As we plunged deeper into the quiet London countryside, I could not think of the name of the newly appointed West Indies captain. After some head-scratching, only the vice-captain came to mind. But the team’s leader still eluded me.

Perhaps listing the entire squad would aid the memory? This was even more disastrous. I could only recall five names. Five!

To test how quickly premature senility was setting in, I then jotted down the 1995 touring side. Eleven names were quickly listed. That was twelve years ago, and yet they linger upon the retina of memory. The modern team, however, does not have this impact. They are slippery minnows, still wet behind the ears, plopped into the Wellington Boots of deceased giants.

Test teams win because of star performances. Individual flashes of brilliance change the course of a match, and resound forever as reminiscences. Sadly, Ramnaresh Sarwan – with a test average of 38 – does not resound.

With the loss of Brian Lara, Shivnarine Chanderpaul is now the only internationally rated name in the side. Although he is a distinguished player, he doest have the ability to resonate on the soul of cricket fans. Perhaps Chris Gayle or Dwayne Bravo are pretenders to this power, but their performances are not always inspiring.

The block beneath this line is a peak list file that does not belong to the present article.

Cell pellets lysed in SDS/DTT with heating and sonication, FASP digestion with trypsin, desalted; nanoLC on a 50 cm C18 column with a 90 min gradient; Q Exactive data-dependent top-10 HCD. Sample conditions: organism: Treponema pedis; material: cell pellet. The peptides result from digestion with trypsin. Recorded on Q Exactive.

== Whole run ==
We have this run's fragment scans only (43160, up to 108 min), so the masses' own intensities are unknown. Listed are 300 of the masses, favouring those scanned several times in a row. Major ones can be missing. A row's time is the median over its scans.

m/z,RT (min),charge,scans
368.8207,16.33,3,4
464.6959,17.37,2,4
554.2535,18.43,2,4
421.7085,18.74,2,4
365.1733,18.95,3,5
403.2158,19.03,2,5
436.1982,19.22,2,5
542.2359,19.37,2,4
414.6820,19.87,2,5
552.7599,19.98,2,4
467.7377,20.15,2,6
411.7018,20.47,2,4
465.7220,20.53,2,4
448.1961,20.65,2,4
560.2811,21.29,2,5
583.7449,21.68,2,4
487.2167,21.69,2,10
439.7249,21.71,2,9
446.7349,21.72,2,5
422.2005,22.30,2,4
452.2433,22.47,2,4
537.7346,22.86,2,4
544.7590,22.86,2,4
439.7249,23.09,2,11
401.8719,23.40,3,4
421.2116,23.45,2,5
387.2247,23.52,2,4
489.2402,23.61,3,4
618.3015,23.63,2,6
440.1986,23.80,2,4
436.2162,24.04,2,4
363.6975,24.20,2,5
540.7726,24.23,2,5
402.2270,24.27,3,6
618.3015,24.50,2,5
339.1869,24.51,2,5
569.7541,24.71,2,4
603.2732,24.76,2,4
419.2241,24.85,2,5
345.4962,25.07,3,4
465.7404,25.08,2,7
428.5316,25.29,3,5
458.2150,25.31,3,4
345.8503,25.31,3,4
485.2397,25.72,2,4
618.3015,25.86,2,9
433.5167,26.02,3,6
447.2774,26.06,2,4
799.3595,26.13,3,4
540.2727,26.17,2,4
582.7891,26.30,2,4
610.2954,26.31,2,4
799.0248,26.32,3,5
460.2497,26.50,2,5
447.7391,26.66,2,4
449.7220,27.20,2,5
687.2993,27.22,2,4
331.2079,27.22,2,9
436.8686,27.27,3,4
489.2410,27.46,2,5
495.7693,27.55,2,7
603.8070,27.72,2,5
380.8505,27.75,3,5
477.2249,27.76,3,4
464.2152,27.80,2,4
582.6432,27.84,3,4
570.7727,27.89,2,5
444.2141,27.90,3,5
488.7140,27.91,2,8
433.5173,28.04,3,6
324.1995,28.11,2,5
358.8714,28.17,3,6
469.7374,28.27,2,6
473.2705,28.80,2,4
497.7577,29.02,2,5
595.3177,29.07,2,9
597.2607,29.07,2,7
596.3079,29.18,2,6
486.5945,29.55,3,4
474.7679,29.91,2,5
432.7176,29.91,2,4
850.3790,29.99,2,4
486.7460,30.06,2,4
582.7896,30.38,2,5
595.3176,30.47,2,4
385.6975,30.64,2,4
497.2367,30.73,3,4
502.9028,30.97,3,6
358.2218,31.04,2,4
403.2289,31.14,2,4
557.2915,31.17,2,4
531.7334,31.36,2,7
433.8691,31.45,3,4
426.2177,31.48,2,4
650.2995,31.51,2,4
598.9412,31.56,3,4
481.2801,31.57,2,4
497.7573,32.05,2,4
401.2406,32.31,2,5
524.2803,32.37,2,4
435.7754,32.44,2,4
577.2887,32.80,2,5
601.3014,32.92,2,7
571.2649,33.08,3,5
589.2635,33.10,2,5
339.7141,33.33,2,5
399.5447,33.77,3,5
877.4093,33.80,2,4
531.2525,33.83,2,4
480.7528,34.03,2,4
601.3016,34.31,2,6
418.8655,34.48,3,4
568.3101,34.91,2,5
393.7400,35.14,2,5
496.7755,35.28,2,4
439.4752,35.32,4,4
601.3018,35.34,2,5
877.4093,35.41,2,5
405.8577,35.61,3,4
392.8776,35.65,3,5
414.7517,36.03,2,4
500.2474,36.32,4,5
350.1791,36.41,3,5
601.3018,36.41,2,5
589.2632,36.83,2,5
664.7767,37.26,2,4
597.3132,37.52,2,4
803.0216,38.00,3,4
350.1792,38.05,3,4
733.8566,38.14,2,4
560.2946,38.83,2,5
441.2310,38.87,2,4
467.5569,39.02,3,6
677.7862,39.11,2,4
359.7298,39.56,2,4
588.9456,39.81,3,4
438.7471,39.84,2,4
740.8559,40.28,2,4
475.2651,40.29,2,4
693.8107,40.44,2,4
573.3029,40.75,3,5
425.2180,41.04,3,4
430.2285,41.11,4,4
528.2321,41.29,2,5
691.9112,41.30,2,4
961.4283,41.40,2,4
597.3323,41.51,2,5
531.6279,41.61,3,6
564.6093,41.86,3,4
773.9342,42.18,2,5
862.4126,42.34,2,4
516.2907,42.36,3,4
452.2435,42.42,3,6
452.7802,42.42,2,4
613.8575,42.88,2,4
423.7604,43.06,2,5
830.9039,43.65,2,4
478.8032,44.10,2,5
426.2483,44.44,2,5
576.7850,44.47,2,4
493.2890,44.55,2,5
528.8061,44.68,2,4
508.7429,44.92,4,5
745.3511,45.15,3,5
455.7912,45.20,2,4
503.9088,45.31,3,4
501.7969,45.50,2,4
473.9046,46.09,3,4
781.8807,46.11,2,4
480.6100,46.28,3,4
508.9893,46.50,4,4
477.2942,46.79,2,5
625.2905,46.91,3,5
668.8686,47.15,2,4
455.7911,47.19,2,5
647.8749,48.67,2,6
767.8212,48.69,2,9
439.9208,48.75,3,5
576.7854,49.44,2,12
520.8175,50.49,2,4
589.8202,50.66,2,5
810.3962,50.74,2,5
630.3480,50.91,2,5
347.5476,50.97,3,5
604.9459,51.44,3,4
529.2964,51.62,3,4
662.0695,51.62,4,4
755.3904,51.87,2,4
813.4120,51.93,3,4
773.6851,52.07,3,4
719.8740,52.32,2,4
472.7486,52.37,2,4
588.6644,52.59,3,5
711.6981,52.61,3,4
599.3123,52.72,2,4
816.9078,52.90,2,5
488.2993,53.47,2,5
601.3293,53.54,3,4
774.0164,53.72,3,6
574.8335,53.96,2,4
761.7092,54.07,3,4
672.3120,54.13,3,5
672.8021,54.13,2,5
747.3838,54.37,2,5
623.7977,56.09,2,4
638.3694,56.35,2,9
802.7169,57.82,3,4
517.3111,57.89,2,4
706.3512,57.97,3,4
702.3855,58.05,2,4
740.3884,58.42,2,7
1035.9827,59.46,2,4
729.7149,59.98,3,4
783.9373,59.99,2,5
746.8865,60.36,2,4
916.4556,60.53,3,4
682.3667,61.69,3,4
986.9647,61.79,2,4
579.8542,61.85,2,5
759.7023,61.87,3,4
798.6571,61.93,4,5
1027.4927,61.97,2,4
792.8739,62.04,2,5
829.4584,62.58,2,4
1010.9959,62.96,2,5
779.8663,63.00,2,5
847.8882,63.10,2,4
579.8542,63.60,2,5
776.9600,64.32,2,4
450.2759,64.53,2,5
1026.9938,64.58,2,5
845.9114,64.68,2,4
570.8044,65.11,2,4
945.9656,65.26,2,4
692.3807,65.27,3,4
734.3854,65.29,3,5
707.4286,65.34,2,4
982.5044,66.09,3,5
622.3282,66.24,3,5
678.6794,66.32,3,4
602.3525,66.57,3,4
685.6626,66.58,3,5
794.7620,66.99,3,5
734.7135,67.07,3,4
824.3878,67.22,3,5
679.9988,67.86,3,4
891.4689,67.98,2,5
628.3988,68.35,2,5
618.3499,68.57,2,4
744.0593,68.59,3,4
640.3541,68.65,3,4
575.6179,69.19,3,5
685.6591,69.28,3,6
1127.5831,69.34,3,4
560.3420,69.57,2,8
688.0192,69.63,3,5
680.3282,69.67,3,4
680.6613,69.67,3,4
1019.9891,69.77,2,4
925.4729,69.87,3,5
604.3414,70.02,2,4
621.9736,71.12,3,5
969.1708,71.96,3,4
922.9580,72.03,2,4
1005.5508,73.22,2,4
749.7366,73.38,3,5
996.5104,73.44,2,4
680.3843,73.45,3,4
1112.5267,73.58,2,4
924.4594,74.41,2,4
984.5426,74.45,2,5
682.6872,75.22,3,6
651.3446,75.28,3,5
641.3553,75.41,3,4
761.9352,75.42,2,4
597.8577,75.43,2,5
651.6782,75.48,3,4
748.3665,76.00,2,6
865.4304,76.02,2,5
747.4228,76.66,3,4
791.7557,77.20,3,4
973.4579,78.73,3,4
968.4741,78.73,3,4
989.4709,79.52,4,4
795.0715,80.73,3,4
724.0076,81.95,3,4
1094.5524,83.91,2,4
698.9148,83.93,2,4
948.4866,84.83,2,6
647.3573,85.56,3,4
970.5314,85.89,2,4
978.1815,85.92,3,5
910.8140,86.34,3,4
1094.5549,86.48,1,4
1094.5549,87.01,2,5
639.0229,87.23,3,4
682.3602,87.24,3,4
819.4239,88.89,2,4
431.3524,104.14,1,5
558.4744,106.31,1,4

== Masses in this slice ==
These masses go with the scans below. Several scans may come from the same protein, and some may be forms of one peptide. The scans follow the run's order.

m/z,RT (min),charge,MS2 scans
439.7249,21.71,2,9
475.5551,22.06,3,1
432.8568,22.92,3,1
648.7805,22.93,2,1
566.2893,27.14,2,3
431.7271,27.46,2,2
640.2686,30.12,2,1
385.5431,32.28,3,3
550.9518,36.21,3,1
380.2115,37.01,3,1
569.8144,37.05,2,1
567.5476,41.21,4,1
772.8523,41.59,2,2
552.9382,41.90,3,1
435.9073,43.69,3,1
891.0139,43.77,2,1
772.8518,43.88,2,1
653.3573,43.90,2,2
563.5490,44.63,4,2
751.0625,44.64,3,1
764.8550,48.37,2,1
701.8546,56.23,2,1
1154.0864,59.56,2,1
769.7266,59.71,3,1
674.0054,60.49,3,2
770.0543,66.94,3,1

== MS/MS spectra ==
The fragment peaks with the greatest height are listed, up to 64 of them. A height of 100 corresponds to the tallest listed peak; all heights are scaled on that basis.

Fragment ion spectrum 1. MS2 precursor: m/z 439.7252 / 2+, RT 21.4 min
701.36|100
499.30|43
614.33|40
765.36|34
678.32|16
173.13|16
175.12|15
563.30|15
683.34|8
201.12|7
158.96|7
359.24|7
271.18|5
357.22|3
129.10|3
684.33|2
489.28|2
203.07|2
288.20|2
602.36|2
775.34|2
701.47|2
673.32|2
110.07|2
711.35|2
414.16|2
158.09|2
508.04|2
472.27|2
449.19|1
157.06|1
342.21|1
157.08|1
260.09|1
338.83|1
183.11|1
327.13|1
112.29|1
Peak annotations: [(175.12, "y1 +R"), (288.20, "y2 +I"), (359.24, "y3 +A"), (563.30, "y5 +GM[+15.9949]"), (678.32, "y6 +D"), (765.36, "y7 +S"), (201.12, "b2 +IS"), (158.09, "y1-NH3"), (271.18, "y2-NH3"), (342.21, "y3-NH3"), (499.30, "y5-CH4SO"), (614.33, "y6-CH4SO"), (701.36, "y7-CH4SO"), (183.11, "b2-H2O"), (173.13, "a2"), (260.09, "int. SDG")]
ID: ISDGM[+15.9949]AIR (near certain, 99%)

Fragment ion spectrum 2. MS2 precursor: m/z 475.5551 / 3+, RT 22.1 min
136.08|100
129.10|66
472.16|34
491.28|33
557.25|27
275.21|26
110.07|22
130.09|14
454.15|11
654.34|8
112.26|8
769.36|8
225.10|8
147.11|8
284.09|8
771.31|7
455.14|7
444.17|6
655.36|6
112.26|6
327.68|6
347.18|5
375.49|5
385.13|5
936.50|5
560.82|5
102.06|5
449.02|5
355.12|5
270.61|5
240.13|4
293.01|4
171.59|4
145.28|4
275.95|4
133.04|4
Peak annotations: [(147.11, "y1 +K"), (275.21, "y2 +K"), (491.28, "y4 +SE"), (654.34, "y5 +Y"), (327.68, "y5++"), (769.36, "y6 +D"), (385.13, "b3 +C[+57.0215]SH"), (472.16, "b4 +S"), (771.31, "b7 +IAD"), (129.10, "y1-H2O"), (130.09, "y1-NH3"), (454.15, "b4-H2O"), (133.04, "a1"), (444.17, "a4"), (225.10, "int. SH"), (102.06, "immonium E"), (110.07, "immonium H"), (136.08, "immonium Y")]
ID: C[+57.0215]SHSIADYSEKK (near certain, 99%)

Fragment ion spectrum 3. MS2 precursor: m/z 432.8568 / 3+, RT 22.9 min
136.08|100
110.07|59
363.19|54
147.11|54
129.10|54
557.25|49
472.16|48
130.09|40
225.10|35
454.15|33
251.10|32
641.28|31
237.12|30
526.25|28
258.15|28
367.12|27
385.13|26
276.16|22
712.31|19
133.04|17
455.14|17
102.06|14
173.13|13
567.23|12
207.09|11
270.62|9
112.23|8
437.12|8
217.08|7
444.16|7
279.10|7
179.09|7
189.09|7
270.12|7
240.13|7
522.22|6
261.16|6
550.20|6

This is not to say that the squad is not gifted; they are very skilled men. But it is the inability to convert this talent into results and forge their individual endowments into a united team that means that another whitewash is a serious prospect for the tourists.

Rain may prevent such an eventuality, but, as sad as it is to say, despite England’s vulnerability, the Windies simply cannot win this test series. You have to wonder whether there is any serious legacy to the greats of old, other than happy memories.

This makes me sad.

So upset, was I, when writing this on the train, that I stopped scribbling and started to read my book. This was not a good move.

It made me laugh so much that I started to hoot out-loud. A respectable-looking family started to glare at me, so loud were my howls. I tried to contain myself, but as Harris started to kill more swans, it become impossible to cease. I did my impression of a moose’s mating call and exploded into a thunderous whoop.

The whole carriage considered the moronic fool, and briefly muttered a curse against him and his ridiculous noises. I tried to retrain myself by slapping my hand over my gaping mouth, trying to physically force the hysterics back down.

This made it worse.

The air forced its way out into shrill farting noises that greatly amused the boisterous children, which have only just been subdued by their weary parents. The internal pressures made my eyes bulge and an old woman eyed me warily, as if I may explode all over her. I very nearly did. Eventually, and not without much loss of much dignity, the stony atmosphere of social pressure becalmed my exhausted body.